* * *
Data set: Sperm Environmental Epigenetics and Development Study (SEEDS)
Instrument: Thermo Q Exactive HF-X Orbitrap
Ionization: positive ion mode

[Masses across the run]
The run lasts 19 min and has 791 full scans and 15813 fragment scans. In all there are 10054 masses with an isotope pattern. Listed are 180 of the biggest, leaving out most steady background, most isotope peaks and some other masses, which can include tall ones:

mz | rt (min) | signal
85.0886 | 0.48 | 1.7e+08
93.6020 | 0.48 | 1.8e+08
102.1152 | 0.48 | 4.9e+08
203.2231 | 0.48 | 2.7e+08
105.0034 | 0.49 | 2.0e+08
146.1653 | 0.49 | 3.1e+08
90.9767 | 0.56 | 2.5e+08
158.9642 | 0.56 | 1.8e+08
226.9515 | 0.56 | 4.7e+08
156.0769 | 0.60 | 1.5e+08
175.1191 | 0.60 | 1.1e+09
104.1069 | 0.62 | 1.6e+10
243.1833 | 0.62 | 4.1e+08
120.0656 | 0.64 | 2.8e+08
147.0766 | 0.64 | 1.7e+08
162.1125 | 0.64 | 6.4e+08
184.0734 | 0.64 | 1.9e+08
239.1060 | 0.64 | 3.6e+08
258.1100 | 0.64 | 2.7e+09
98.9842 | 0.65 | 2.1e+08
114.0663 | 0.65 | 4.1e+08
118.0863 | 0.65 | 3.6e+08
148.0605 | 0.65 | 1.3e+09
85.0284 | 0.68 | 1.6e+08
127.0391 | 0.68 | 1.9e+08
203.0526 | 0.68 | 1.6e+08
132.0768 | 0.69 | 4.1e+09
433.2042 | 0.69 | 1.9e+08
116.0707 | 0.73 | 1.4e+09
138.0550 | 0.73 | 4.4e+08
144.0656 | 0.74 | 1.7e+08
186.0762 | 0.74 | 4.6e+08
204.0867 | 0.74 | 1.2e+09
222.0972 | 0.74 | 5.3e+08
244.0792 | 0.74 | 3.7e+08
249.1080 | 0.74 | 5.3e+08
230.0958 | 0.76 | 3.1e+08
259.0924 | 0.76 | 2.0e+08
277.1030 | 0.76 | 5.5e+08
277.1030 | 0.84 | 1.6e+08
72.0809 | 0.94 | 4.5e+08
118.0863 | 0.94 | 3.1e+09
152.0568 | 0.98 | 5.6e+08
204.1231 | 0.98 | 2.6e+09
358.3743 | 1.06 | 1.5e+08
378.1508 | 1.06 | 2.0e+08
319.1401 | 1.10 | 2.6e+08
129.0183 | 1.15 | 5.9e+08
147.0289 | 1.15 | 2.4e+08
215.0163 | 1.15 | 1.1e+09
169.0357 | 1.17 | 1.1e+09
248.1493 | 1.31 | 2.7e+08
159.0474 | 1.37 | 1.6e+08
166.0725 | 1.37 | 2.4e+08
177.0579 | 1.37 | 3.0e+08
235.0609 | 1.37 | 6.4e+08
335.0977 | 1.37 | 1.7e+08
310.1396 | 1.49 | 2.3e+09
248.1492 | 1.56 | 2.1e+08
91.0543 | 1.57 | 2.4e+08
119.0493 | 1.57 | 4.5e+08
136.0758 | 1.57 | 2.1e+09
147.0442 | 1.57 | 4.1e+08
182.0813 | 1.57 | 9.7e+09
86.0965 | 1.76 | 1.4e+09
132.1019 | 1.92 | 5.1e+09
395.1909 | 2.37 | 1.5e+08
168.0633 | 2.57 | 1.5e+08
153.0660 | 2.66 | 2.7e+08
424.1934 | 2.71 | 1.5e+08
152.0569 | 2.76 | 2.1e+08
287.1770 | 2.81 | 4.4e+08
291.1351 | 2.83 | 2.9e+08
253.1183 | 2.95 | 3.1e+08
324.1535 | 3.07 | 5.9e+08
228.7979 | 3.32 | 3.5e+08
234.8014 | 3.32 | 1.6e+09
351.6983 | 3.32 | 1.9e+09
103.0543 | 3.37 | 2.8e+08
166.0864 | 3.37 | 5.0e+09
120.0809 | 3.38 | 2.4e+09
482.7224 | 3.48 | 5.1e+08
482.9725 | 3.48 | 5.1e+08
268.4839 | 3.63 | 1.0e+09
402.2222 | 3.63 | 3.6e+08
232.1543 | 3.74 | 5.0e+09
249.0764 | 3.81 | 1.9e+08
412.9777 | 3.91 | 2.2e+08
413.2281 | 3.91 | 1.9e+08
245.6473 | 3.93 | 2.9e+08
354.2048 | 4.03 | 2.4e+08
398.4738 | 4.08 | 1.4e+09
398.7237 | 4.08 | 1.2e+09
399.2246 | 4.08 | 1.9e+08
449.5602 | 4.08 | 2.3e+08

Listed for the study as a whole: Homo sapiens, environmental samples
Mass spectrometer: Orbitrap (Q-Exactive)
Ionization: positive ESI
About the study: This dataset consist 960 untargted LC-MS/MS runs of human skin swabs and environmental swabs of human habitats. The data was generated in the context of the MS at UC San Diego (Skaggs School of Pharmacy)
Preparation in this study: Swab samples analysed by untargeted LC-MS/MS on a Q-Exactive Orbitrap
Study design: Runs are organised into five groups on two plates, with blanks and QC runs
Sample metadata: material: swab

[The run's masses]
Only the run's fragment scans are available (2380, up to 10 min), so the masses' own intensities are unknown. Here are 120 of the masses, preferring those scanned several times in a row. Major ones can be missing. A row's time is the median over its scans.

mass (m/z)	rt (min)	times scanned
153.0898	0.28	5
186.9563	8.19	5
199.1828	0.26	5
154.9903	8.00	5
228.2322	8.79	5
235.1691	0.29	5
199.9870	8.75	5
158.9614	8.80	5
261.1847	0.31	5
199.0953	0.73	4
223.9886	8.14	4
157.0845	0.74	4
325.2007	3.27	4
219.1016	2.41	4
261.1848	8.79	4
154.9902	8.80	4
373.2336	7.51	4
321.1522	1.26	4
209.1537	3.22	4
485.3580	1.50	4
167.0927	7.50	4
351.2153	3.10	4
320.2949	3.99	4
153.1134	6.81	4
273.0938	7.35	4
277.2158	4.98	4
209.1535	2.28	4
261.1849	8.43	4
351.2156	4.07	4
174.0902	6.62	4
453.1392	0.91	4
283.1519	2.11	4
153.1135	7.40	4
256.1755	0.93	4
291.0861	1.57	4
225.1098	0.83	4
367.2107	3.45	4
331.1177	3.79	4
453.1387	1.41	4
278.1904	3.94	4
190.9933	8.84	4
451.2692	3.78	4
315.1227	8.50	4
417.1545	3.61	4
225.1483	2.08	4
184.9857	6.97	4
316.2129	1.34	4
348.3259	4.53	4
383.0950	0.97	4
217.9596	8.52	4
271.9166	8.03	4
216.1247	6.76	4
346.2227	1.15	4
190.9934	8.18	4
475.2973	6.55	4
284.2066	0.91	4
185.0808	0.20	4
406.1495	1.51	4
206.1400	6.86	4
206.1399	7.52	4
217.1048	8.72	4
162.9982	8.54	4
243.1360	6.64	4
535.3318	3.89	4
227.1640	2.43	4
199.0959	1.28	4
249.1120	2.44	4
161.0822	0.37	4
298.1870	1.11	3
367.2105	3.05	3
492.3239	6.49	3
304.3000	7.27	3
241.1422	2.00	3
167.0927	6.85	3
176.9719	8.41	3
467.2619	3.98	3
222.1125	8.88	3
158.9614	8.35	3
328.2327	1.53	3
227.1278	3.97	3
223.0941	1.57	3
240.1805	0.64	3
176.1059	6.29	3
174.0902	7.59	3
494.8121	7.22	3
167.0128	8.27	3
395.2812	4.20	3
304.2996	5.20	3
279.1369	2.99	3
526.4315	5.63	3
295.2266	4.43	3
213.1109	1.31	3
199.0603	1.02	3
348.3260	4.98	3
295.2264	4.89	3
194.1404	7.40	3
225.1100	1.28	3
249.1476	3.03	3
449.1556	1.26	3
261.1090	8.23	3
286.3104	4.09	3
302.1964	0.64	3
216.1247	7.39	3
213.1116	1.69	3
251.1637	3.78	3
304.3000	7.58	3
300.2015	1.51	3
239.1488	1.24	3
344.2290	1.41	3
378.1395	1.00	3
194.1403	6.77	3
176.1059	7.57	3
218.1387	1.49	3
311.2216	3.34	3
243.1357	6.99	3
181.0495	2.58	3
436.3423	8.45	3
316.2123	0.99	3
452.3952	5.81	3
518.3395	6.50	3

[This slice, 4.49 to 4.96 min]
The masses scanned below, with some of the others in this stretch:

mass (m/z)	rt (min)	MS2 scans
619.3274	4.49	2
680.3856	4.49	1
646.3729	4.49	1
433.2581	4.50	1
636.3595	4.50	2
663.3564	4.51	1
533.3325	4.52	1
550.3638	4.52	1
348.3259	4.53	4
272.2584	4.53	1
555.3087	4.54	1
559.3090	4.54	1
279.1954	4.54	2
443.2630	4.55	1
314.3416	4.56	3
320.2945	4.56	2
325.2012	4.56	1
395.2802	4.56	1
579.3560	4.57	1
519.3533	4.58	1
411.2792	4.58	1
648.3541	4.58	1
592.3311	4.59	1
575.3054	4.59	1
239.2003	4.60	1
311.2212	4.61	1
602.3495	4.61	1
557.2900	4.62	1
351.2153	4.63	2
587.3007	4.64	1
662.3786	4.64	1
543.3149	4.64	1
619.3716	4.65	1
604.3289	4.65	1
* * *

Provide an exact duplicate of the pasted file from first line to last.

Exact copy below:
Data set: Sperm Environmental Epigenetics and Development Study (SEEDS)
Instrument: Thermo Q Exactive HF-X Orbitrap
Ionization: positive ion mode

[Masses across the run]
The run lasts 19 min and has 791 full scans and 15813 fragment scans. In all there are 10054 masses with an isotope pattern. Listed are 180 of the biggest, leaving out most steady background, most isotope peaks and some other masses, which can include tall ones:

mz | rt (min) | signal
85.0886 | 0.48 | 1.7e+08
93.6020 | 0.48 | 1.8e+08
102.1152 | 0.48 | 4.9e+08
203.2231 | 0.48 | 2.7e+08
105.0034 | 0.49 | 2.0e+08
146.1653 | 0.49 | 3.1e+08
90.9767 | 0.56 | 2.5e+08
158.9642 | 0.56 | 1.8e+08
226.9515 | 0.56 | 4.7e+08
156.0769 | 0.60 | 1.5e+08
175.1191 | 0.60 | 1.1e+09
104.1069 | 0.62 | 1.6e+10
243.1833 | 0.62 | 4.1e+08
120.0656 | 0.64 | 2.8e+08
147.0766 | 0.64 | 1.7e+08
162.1125 | 0.64 | 6.4e+08
184.0734 | 0.64 | 1.9e+08
239.1060 | 0.64 | 3.6e+08
258.1100 | 0.64 | 2.7e+09
98.9842 | 0.65 | 2.1e+08
114.0663 | 0.65 | 4.1e+08
118.0863 | 0.65 | 3.6e+08
148.0605 | 0.65 | 1.3e+09
85.0284 | 0.68 | 1.6e+08
127.0391 | 0.68 | 1.9e+08
203.0526 | 0.68 | 1.6e+08
132.0768 | 0.69 | 4.1e+09
433.2042 | 0.69 | 1.9e+08
116.0707 | 0.73 | 1.4e+09
138.0550 | 0.73 | 4.4e+08
144.0656 | 0.74 | 1.7e+08
186.0762 | 0.74 | 4.6e+08
204.0867 | 0.74 | 1.2e+09
222.0972 | 0.74 | 5.3e+08
244.0792 | 0.74 | 3.7e+08
249.1080 | 0.74 | 5.3e+08
230.0958 | 0.76 | 3.1e+08
259.0924 | 0.76 | 2.0e+08
277.1030 | 0.76 | 5.5e+08
277.1030 | 0.84 | 1.6e+08
72.0809 | 0.94 | 4.5e+08
118.0863 | 0.94 | 3.1e+09
152.0568 | 0.98 | 5.6e+08
204.1231 | 0.98 | 2.6e+09
358.3743 | 1.06 | 1.5e+08
378.1508 | 1.06 | 2.0e+08
319.1401 | 1.10 | 2.6e+08
129.0183 | 1.15 | 5.9e+08
147.0289 | 1.15 | 2.4e+08
215.0163 | 1.15 | 1.1e+09
169.0357 | 1.17 | 1.1e+09
248.1493 | 1.31 | 2.7e+08
159.0474 | 1.37 | 1.6e+08
166.0725 | 1.37 | 2.4e+08
177.0579 | 1.37 | 3.0e+08
235.0609 | 1.37 | 6.4e+08
335.0977 | 1.37 | 1.7e+08
310.1396 | 1.49 | 2.3e+09
248.1492 | 1.56 | 2.1e+08
91.0543 | 1.57 | 2.4e+08
119.0493 | 1.57 | 4.5e+08
136.0758 | 1.57 | 2.1e+09
147.0442 | 1.57 | 4.1e+08
182.0813 | 1.57 | 9.7e+09
86.0965 | 1.76 | 1.4e+09
132.1019 | 1.92 | 5.1e+09
395.1909 | 2.37 | 1.5e+08
168.0633 | 2.57 | 1.5e+08
153.0660 | 2.66 | 2.7e+08
424.1934 | 2.71 | 1.5e+08
152.0569 | 2.76 | 2.1e+08
287.1770 | 2.81 | 4.4e+08
291.1351 | 2.83 | 2.9e+08
253.1183 | 2.95 | 3.1e+08
324.1535 | 3.07 | 5.9e+08
228.7979 | 3.32 | 3.5e+08
234.8014 | 3.32 | 1.6e+09
351.6983 | 3.32 | 1.9e+09
103.0543 | 3.37 | 2.8e+08
166.0864 | 3.37 | 5.0e+09
120.0809 | 3.38 | 2.4e+09
482.7224 | 3.48 | 5.1e+08
482.9725 | 3.48 | 5.1e+08
268.4839 | 3.63 | 1.0e+09
402.2222 | 3.63 | 3.6e+08
232.1543 | 3.74 | 5.0e+09
249.0764 | 3.81 | 1.9e+08
412.9777 | 3.91 | 2.2e+08
413.2281 | 3.91 | 1.9e+08
245.6473 | 3.93 | 2.9e+08
354.2048 | 4.03 | 2.4e+08
398.4738 | 4.08 | 1.4e+09
398.7237 | 4.08 | 1.2e+09
399.2246 | 4.08 | 1.9e+08
449.5602 | 4.08 | 2.3e+08

Listed for the study as a whole: Homo sapiens, environmental samples
Mass spectrometer: Orbitrap (Q-Exactive)
Ionization: positive ESI
About the study: This dataset consist 960 untargted LC-MS/MS runs of human skin swabs and environmental swabs of human habitats. The data was generated in the context of the MS at UC San Diego (Skaggs School of Pharmacy)
Preparation in this study: Swab samples analysed by untargeted LC-MS/MS on a Q-Exactive Orbitrap
Study design: Runs are organised into five groups on two plates, with blanks and QC runs
Sample metadata: material: swab

[The run's masses]
Only the run's fragment scans are available (2380, up to 10 min), so the masses' own intensities are unknown. Here are 120 of the masses, preferring those scanned several times in a row. Major ones can be missing. A row's time is the median over its scans.

mass (m/z)	rt (min)	times scanned
153.0898	0.28	5
186.9563	8.19	5
199.1828	0.26	5
154.9903	8.00	5
228.2322	8.79	5
235.1691	0.29	5
199.9870	8.75	5
158.9614	8.80	5
261.1847	0.31	5
199.0953	0.73	4
223.9886	8.14	4
157.0845	0.74	4
325.2007	3.27	4
219.1016	2.41	4
261.1848	8.79	4
154.9902	8.80	4
373.2336	7.51	4
321.1522	1.26	4
209.1537	3.22	4
485.3580	1.50	4
167.0927	7.50	4
351.2153	3.10	4
320.2949	3.99	4
153.1134	6.81	4
273.0938	7.35	4
277.2158	4.98	4
209.1535	2.28	4
261.1849	8.43	4
351.2156	4.07	4
174.0902	6.62	4
453.1392	0.91	4
283.1519	2.11	4
153.1135	7.40	4
256.1755	0.93	4
291.0861	1.57	4
225.1098	0.83	4
367.2107	3.45	4
331.1177	3.79	4
453.1387	1.41	4
278.1904	3.94	4
190.9933	8.84	4
451.2692	3.78	4
315.1227	8.50	4
417.1545	3.61	4
225.1483	2.08	4
184.9857	6.97	4
316.2129	1.34	4
348.3259	4.53	4
383.0950	0.97	4
217.9596	8.52	4
271.9166	8.03	4
216.1247	6.76	4
346.2227	1.15	4
190.9934	8.18	4
475.2973	6.55	4
284.2066	0.91	4
185.0808	0.20	4
406.1495	1.51	4
206.1400	6.86	4
206.1399	7.52	4
217.1048	8.72	4
162.9982	8.54	4
243.1360	6.64	4
535.3318	3.89	4
227.1640	2.43	4
199.0959	1.28	4
249.1120	2.44	4
161.0822	0.37	4
298.1870	1.11	3
367.2105	3.05	3
492.3239	6.49	3
304.3000	7.27	3
241.1422	2.00	3
167.0927	6.85	3
176.9719	8.41	3
467.2619	3.98	3
222.1125	8.88	3
158.9614	8.35	3
328.2327	1.53	3
227.1278	3.97	3
223.0941	1.57	3
240.1805	0.64	3
176.1059	6.29	3
174.0902	7.59	3
494.8121	7.22	3
167.0128	8.27	3
395.2812	4.20	3
304.2996	5.20	3
279.1369	2.99	3
526.4315	5.63	3
295.2266	4.43	3
213.1109	1.31	3
199.0603	1.02	3
348.3260	4.98	3
295.2264	4.89	3
194.1404	7.40	3
225.1100	1.28	3
249.1476	3.03	3
449.1556	1.26	3
261.1090	8.23	3
286.3104	4.09	3
302.1964	0.64	3
216.1247	7.39	3
213.1116	1.69	3
251.1637	3.78	3
304.3000	7.58	3
300.2015	1.51	3
239.1488	1.24	3
344.2290	1.41	3
378.1395	1.00	3
194.1403	6.77	3
176.1059	7.57	3
218.1387	1.49	3
311.2216	3.34	3
243.1357	6.99	3
181.0495	2.58	3
436.3423	8.45	3
316.2123	0.99	3
452.3952	5.81	3
518.3395	6.50	3

[This slice, 4.49 to 4.96 min]
The masses scanned below, with some of the others in this stretch:

mass (m/z)	rt (min)	MS2 scans
619.3274	4.49	2
680.3856	4.49	1
646.3729	4.49	1
433.2581	4.50	1
636.3595	4.50	2
663.3564	4.51	1
533.3325	4.52	1
550.3638	4.52	1
348.3259	4.53	4
272.2584	4.53	1
555.3087	4.54	1
559.3090	4.54	1
279.1954	4.54	2
443.2630	4.55	1
314.3416	4.56	3
320.2945	4.56	2
325.2012	4.56	1
395.2802	4.56	1
579.3560	4.57	1
519.3533	4.58	1
411.2792	4.58	1
648.3541	4.58	1
592.3311	4.59	1
575.3054	4.59	1
239.2003	4.60	1
311.2212	4.61	1
602.3495	4.61	1
557.2900	4.62	1
351.2153	4.63	2
587.3007	4.64	1
662.3786	4.64	1
543.3149	4.64	1
619.3716	4.65	1
604.3289	4.65	1